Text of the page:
Especially in social media, users want content and messages that they can understand and relate to. But appropriate content and language are not enough; the tone of the messages posted has to be strategic as well. We are used to considering social media as a space to tell engaging stories in a more or less informal way, so our messages sound more familiar and closer to our audience.

As it is widely known, all social media platforms have automated translation active by default. But even though it may seem handy to have a quick translation of a Facebook or Instagram post right away, in most cases the meaning of those messages is partially or totally lost.

  1. Hire a multilingual social media management

In our experience as multilingual recruiters, companies that hire bilingual or multilingual employees provide better customer care and communication management. Social Media managers are not an exception: being able to write, copywrite and moderate content in more than one language has become a valuable skill.

Think about it this way: since your company is active on social media, where your customers will comment and ask about your products, not only will you need to have properly translated and localized posts and content, but you will also need good conversation management skills in the customer’s language.

When your brand is on social media it means that you want to have a conversation with people. Your community manager and strategist will have to answer questions and engage with the audience. This means not only posting content, but also working to increase your company’s online presence. Having a multilingual voice on social media can really make a difference in how your customer care strategy works and how professional your brand looks.

  1. Understand your multilingual audience: Use your insights

All social media platforms, such as Facebook, Twitter, Instagram and YouTube, have developed their own analytics and insights to provide brands’ social media managers with information about their followers. To know more about what your language approach should be, you can take a look at the information related to countries and languages.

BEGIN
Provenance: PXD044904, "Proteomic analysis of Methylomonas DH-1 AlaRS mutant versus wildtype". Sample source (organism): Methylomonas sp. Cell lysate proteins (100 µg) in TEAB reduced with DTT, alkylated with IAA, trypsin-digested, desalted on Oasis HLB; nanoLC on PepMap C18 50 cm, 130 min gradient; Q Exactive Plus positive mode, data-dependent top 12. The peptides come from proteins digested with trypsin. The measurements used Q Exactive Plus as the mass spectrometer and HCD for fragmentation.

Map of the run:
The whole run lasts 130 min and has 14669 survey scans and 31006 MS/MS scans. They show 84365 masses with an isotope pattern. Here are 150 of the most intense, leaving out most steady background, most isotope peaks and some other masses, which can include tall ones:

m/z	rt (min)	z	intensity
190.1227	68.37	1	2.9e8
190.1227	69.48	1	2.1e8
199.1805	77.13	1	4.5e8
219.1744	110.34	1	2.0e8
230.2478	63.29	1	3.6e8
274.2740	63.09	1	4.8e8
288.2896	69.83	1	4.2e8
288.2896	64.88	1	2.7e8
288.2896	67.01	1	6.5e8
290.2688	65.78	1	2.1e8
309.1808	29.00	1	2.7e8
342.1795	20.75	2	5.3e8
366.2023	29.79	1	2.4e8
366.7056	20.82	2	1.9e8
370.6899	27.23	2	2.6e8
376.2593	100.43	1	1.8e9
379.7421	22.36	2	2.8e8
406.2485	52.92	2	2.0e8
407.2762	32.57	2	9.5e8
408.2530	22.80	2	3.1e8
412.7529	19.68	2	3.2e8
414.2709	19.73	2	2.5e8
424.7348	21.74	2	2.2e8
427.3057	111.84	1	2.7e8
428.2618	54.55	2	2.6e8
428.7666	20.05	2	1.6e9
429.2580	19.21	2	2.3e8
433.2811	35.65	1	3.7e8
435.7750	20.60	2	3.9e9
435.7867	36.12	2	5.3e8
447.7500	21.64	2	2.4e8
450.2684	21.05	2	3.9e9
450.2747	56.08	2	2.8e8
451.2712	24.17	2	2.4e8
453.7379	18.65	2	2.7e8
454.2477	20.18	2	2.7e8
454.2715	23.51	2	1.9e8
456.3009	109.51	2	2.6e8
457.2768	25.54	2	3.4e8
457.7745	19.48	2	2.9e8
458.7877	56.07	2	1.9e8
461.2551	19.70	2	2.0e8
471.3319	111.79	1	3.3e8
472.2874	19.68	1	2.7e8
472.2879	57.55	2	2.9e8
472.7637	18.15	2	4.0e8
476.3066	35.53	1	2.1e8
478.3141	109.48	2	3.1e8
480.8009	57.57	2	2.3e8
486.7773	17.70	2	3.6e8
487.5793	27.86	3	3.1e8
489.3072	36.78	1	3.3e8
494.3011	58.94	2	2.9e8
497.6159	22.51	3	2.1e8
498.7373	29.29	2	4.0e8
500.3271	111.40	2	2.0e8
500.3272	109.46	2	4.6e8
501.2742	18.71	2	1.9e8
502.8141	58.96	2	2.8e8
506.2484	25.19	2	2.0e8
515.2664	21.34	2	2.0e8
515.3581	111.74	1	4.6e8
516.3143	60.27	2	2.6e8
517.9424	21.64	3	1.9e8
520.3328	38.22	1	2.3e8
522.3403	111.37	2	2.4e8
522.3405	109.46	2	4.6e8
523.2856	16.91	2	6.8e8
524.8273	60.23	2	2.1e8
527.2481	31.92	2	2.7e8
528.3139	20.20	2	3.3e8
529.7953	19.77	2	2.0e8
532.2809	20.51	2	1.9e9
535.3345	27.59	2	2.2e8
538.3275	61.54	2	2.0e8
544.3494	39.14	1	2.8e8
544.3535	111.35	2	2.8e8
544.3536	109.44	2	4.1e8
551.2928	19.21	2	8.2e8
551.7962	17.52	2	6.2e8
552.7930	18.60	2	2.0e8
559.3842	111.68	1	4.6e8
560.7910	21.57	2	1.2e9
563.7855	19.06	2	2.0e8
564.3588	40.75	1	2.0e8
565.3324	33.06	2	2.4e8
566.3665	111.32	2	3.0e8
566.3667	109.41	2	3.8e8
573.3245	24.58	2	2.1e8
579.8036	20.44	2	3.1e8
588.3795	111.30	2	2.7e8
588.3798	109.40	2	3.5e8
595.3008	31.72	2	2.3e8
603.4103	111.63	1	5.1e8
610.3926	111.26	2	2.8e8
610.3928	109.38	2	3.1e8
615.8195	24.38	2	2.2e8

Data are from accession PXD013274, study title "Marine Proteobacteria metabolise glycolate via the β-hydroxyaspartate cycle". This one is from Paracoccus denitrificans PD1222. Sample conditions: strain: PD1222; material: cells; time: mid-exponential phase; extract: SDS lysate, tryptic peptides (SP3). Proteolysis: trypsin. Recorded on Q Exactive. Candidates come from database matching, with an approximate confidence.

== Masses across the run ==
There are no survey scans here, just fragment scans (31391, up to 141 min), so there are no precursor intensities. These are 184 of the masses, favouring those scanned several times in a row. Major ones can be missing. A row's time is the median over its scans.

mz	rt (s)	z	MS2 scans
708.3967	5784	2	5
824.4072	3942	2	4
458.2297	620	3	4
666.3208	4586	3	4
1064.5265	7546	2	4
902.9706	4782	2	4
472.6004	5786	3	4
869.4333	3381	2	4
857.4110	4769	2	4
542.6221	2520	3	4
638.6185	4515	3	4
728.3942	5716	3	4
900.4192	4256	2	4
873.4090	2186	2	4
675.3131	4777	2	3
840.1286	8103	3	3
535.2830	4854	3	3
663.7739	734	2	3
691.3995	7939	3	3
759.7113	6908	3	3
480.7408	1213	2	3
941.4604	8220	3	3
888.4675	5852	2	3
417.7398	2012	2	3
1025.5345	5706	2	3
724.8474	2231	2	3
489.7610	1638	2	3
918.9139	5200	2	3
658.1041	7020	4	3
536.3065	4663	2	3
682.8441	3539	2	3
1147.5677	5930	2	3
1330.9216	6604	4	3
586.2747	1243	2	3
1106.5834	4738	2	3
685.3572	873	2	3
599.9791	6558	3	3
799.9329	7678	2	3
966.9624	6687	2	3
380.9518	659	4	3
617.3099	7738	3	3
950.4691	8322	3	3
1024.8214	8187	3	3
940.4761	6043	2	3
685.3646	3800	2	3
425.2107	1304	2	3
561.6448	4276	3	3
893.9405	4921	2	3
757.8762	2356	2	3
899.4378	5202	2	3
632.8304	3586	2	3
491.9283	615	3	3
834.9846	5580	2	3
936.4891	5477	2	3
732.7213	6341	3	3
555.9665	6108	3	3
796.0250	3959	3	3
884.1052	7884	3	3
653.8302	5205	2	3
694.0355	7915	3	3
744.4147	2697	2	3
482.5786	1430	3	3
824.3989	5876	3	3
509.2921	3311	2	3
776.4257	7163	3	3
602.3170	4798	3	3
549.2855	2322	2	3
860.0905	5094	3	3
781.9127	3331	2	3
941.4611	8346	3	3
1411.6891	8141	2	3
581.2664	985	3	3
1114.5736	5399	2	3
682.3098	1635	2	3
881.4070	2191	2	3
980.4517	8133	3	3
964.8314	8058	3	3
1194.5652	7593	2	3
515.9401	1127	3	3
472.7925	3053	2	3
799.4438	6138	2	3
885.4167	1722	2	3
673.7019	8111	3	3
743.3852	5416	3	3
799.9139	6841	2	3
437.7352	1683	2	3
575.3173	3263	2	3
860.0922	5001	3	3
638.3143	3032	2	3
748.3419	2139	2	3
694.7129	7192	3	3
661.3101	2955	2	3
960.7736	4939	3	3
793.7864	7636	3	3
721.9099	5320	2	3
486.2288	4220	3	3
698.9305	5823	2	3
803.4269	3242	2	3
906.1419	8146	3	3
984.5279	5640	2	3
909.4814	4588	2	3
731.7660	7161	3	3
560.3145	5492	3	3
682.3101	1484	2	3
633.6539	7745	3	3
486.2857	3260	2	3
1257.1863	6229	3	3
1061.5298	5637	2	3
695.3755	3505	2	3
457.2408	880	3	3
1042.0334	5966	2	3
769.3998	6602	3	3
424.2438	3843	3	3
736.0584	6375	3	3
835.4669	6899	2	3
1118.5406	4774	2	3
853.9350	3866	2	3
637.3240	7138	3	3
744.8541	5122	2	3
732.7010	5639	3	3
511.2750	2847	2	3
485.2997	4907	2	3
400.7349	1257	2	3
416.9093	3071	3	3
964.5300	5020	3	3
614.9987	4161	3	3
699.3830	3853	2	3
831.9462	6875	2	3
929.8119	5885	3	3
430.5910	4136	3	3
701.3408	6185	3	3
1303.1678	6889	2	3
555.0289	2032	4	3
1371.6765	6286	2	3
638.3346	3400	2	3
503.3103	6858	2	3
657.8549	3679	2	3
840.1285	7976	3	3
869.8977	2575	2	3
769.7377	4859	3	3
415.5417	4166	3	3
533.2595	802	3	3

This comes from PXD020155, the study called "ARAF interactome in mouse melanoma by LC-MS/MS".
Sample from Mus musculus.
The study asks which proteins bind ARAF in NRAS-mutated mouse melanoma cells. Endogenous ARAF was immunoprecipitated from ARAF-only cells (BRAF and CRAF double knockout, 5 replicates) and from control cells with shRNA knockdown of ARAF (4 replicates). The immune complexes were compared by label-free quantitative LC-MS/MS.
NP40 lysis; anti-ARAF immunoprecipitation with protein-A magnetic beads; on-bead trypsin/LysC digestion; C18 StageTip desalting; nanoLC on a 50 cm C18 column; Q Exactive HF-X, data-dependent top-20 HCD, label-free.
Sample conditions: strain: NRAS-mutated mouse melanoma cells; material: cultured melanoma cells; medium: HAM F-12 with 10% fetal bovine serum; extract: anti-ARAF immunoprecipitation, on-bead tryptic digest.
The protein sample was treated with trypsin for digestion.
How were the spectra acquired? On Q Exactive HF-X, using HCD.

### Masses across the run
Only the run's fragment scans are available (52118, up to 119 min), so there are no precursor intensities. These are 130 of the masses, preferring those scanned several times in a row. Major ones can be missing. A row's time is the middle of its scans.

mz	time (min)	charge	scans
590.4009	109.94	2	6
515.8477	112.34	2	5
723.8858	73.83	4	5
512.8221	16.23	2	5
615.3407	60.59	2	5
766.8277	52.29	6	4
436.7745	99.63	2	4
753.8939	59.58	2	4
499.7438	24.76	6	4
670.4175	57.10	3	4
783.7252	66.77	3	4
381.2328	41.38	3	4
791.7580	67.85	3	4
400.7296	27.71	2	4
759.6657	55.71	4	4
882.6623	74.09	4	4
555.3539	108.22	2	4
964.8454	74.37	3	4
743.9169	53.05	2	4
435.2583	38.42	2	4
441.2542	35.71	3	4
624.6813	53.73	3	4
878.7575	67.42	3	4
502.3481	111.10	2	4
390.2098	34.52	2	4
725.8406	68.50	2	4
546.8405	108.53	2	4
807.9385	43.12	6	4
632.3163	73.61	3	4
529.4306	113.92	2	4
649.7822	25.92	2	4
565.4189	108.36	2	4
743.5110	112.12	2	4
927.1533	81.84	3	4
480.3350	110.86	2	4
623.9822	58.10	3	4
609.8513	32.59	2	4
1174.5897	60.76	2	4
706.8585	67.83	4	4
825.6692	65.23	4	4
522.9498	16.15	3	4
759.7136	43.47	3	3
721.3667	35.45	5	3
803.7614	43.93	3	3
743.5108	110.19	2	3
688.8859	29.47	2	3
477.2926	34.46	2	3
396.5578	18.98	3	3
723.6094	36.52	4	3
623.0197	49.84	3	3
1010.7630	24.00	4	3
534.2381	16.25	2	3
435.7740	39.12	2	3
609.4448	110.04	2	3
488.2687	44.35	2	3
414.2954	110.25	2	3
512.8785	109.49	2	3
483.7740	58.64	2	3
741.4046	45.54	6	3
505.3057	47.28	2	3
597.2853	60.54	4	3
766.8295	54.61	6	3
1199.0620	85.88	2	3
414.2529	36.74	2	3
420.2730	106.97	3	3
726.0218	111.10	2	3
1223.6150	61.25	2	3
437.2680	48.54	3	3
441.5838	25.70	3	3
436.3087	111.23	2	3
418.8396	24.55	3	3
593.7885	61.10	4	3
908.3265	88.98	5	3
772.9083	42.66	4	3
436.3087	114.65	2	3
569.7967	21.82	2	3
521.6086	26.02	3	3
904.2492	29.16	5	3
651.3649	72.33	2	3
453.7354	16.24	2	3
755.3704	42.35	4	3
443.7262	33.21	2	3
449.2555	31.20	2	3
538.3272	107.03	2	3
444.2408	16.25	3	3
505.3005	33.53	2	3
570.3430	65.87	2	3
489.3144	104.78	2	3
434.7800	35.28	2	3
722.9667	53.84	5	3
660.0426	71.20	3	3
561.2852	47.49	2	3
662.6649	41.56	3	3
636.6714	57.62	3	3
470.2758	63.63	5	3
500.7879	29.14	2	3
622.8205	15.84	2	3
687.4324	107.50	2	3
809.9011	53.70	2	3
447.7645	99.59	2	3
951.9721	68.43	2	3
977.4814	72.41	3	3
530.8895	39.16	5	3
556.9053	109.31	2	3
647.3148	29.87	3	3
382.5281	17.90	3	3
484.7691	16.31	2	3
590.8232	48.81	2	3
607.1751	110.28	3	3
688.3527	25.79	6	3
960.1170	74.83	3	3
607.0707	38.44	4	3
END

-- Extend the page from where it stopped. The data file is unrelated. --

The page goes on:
Are you providing content in English on Facebook but you notice a substantial number of your followers speak Arabic? Perhaps running an alternative Arabic account would be a good solution.

Social media insights are especially handy when thinking about paid campaigns, as they let you configure the target audience in terms of language and country. Even if your target audience is in the United States but they speak a different native language, social media platforms have tweaked their content system to adjust to your users’ settings.

  1. Dates: consider when and what to post on your social media

While planning your social media content calendar, consider local holidays and important dates. There are some well-known special dates for Western culture, such as New Year or Christmas, but depending on your audience, you may need to consider additional dates or totally different ones.

For example, the lunisolar Chinese calendar determines the date of Chinese New Year. This means that every year the date is different (in 2022 it will be February 1, in case you would like to know). If you’re focusing on the Chinese community, this is perhaps not the best date to plan an important sales campaign on your social media.

National and local holidays and celebrations differ from culture to culture. September 16, when Mexicans celebrate their Independence Day, is another useful example. This may be a good time to engage with an important date for that Spanish speaking community: a celebration message can actually boost your brand presence all over your social media.

Having special dates in your social media agenda will show your followers that you are connected to them and will also provide better results in finding the best and most engaging posting schedule.

You can follow our social media profiles in LinkedIn, Facebook and Instagram to get more insights on language and technology. Also, if you are looking to translate and localize your social media communications, reach out to us!